Here, experts share tips on how best to ensure this critical collaboration between dentists and MDs is always taking place in an effort to deliver the best possible care to your patients
By now, most people understand the systemic links between oral health and overall health. Many studies have indicated oral health is a leading health indicator. Healthy People 2020 identified oral health as one of the 10 leading health indicators, along with other indicators such as access to health care, nutrition, cancer, HIV, and heart disease. Good oral health not only enables you to functionally perform as a human being in terms of the ability to speak, smile, smell, and eat, it is also important for communication, relationships, and financial prosperity. Poor dental health has serious consequences, including painful, disabling, and costly health conditions.1
With this in mind, we know communication and collaboration between dentists and MDs is critical. Here, experts share tips on how best to ensure this critical collaboration is always taking place in an effort to deliver the best possible care to your patients.
1. “MDs receive less than 8 hours of oral health training, mostly on diet and the number of primary and permanent teeth. According to the American Association of Medical Colleges, MDs are supposed to receive 24 hours of training on oral health. The good news is that I routinely receive referrals for new patients from my colleagues who are pediatricians, cardiologists and orthopedic surgeons because they want to have the oral cavity in a healthy state before they do surgery or refer for surgery,” says Margaret Scarlett, DMD.
“The best way to collaborate is to provide them with referral forms, and I even use teledentistry to do a consult for them while the patient is in their office so we can talk about preventing dental disease and ensuring good oral health. The MDs really like how easy it is to do, especially with small children sitting comfortably on the mom’s lap and seeing me without personal protective equipment (PPE).”
Dr Scarlett works with physicians all the time and “adores a whole person approach” that she has with them.
2. Chris Kammer, DDS, FAAOSH, suggests dentists conduct C-reactive protein tests in the office and use the results to collaborate with MDs.“The mouth is the #1 source of chronic inflammation in the entire body. The cumulative burden of systemic inflammation can be screened with a dental office-delivered C-reactive protein test and can identify patients at high risk for heart attack. That’s a good place to start the discussion with an MD,” says Dr Kammer, the Founding Father of the American Academy for Oral Systemic Health.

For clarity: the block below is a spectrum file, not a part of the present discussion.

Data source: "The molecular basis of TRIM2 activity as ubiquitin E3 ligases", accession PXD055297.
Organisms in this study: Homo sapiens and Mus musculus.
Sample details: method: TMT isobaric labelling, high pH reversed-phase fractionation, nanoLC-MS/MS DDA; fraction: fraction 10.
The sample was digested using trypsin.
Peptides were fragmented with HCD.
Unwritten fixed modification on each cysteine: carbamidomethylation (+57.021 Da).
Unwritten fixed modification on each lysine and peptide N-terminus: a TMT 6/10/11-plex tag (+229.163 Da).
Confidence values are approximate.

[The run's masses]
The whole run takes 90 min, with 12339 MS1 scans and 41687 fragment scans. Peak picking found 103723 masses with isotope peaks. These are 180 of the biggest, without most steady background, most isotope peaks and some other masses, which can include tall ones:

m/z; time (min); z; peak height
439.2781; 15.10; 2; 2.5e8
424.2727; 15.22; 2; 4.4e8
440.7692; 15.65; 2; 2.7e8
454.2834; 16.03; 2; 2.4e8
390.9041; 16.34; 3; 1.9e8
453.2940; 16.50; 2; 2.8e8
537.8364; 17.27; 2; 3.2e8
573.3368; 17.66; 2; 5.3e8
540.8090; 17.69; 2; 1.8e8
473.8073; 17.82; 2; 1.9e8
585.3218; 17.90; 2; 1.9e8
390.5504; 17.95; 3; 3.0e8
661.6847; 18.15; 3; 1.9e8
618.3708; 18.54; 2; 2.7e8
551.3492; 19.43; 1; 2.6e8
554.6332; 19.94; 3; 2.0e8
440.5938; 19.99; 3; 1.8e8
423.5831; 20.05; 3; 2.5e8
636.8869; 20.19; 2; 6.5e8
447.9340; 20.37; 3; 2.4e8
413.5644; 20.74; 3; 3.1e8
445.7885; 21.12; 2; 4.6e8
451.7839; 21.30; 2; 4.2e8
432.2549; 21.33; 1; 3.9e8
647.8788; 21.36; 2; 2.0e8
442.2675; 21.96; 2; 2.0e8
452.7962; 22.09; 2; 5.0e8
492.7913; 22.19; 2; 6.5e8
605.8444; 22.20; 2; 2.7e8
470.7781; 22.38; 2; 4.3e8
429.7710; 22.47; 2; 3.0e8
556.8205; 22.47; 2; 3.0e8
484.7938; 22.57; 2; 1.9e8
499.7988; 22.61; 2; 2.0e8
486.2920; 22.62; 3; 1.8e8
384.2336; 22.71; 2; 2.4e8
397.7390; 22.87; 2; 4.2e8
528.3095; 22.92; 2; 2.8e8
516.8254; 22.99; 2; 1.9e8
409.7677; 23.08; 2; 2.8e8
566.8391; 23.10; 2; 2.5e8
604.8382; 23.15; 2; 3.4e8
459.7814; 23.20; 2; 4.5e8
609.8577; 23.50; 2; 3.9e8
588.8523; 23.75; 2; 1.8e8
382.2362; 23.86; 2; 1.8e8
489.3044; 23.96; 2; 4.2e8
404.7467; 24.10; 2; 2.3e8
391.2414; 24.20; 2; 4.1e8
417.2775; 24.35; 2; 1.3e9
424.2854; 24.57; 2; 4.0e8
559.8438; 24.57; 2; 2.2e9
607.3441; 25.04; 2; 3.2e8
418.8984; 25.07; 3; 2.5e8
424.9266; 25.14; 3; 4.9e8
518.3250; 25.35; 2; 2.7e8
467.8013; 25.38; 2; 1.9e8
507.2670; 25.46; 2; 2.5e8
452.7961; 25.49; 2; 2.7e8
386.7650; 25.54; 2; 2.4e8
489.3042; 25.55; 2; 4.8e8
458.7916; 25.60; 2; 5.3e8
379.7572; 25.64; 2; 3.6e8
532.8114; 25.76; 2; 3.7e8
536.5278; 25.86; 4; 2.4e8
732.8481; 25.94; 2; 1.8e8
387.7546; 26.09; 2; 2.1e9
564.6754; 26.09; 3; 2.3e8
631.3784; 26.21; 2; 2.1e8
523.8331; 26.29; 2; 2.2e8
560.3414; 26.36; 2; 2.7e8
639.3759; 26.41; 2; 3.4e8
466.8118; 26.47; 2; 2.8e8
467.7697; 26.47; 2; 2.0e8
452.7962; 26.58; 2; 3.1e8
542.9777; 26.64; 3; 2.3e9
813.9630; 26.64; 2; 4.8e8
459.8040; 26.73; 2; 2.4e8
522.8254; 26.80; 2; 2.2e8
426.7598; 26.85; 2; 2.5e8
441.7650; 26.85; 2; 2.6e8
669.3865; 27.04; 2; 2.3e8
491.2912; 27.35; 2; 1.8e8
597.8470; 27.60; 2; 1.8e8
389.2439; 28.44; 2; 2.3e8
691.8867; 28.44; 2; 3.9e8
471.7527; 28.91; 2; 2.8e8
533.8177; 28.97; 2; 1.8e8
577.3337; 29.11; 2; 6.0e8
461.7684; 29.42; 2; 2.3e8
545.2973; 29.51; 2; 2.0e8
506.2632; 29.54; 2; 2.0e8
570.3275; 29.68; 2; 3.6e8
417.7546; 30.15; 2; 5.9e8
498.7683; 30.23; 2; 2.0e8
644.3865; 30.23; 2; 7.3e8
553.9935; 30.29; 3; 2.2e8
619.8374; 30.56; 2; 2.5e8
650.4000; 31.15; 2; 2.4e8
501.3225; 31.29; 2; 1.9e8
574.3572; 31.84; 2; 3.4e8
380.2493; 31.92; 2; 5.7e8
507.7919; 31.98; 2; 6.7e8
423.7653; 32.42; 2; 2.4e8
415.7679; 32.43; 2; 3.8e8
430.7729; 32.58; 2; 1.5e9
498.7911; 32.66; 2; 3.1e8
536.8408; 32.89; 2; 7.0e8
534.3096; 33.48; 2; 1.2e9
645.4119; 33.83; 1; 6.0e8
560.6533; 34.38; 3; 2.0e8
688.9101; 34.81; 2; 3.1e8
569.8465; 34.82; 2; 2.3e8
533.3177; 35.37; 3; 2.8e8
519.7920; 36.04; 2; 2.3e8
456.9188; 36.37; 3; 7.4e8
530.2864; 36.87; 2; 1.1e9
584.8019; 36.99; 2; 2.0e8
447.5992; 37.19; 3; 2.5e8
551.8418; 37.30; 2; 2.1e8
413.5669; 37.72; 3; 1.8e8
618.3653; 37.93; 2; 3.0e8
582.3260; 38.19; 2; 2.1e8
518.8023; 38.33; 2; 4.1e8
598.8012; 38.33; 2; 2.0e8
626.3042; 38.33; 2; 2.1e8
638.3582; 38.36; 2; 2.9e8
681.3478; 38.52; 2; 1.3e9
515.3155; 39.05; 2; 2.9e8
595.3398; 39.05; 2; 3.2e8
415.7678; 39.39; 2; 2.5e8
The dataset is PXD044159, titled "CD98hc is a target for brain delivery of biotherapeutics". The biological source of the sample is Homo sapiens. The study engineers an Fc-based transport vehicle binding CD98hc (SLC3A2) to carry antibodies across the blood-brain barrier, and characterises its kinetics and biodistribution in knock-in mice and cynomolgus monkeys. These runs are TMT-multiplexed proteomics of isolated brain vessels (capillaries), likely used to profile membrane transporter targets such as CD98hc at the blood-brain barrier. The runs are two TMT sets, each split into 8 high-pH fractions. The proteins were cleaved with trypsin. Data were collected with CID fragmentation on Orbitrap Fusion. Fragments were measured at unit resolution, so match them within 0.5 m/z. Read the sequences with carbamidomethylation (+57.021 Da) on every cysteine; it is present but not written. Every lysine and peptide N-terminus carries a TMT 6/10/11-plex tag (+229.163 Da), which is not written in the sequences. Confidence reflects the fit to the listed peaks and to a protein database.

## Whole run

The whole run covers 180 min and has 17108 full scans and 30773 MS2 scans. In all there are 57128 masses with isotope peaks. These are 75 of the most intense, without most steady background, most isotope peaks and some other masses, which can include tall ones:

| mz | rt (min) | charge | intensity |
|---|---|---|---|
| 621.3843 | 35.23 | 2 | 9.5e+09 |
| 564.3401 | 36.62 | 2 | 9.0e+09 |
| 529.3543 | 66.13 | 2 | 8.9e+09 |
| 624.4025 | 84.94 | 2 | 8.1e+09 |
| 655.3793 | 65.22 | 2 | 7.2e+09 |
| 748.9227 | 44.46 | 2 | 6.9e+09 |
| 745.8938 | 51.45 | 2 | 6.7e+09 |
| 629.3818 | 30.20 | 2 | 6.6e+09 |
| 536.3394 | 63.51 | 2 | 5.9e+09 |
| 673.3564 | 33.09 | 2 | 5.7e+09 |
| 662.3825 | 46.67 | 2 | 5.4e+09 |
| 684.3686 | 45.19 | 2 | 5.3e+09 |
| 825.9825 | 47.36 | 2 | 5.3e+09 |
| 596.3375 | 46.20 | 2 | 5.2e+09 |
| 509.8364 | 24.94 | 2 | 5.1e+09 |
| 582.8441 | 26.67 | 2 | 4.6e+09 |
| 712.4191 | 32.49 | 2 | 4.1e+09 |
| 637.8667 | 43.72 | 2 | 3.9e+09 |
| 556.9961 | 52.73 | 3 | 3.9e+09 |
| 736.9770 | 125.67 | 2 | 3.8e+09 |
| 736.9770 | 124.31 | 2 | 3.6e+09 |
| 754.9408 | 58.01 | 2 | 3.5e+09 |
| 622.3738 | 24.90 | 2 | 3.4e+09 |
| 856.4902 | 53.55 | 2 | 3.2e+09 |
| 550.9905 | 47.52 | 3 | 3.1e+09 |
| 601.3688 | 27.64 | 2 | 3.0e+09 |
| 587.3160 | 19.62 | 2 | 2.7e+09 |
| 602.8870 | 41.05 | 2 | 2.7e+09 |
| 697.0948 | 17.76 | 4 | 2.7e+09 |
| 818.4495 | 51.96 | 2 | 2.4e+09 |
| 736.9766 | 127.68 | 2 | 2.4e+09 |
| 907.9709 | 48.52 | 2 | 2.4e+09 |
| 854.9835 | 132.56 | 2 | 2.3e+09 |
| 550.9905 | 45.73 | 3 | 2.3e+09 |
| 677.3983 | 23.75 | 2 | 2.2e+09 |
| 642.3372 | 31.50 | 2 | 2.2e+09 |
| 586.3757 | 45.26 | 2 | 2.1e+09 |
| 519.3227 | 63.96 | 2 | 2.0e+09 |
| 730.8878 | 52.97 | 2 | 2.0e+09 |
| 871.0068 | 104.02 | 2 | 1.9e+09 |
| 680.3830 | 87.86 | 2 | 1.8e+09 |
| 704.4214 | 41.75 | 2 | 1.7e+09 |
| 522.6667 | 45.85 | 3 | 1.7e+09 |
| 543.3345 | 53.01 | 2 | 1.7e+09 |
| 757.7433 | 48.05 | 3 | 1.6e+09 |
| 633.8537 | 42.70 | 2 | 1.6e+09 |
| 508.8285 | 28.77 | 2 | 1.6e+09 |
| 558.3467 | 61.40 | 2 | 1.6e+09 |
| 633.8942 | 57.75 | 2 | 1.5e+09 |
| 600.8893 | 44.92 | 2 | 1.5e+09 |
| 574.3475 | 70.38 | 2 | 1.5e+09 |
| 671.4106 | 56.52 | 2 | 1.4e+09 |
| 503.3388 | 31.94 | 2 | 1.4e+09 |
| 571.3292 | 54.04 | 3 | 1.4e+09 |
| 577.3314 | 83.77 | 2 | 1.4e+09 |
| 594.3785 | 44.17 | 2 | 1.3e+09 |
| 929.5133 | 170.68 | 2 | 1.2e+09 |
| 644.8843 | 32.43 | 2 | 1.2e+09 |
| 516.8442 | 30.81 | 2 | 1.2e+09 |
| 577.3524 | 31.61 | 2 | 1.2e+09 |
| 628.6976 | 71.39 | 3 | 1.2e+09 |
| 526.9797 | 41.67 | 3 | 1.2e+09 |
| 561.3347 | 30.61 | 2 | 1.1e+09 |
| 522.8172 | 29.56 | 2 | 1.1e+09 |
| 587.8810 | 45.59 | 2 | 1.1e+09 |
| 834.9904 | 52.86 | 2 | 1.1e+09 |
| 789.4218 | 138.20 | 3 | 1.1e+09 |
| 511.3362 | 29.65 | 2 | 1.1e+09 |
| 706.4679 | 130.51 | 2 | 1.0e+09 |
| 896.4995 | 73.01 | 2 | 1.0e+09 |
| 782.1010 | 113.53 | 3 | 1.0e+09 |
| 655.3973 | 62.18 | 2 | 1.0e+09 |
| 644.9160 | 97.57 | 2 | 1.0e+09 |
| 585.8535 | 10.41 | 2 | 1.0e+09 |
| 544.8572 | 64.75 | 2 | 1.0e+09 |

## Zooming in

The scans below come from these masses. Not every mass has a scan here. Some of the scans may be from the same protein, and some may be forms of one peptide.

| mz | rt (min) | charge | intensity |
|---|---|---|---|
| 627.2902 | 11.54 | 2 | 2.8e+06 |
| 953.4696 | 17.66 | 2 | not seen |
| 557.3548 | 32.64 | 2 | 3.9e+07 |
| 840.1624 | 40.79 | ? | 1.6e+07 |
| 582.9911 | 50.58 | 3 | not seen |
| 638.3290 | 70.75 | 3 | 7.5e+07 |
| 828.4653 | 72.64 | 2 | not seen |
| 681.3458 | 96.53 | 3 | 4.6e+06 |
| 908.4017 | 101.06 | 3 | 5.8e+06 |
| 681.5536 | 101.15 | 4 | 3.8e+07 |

3. Casey Hein BSDH, RDH, MBA, of the dental education company Casey Hein & Associates, states that today plenty of patients, dental team members and physicians are well aware of the connections between oral and overall health. Because of this it’s easier to strike up the critical conversations and begin the impactful collaboration process.
“There has been a plethora of articles about the threat periodontitis poses to overall health published in many prestigious medical journals over the last decade,” Hein says. “Consequently, physicians, nurses, and other non-dental healthcare providers now ‘get it’ and welcome the opportunity to collaborate with dentists and dental hygienists to co-manage patients with inflammatory-driven systemic conditions complicated by periodontal disease activity. The best example of this is a patient with poorly-controlled diabetes and periodontitis. So, don’t be timid about initiating a collaborative relationship.”
4. Charles Whitney, MD, of Revolutionary Health Services, is not a dentist but someone who is passionate about working with the industry on this topic.
“My role as a KOL in dentistry for the past 10 years has been inspiring dentists to collaborate with physicians,” he explains. “There is an opportunity for dentists now available that is very powerful to inspire collaboration as well as treatment acceptance from patients. It is to get certified in dementia prevention and reversal by a medical organization. Following that, certified practices are directly introduced to medical practices to inspire collaboration.” More information on this can be found at completehealthheroes.com.
5. Geralyn Beers RDHBS, FAAOSH, offers up this tip: Get into to the medical practitioner’s world.
“There is peer reviewed evidence that cognitive decline is preventable and reversible. Medical practitioners and health coaches certified in the method are learning that oral health is a significant contributor to cognitive decline and that they should find a certified dental practice to whom they can send patients. Get your practice certified in ReCODE 2.0 for Dental Practitioners,” says Beers, Chief Operating Officer, Complete Health Heroes.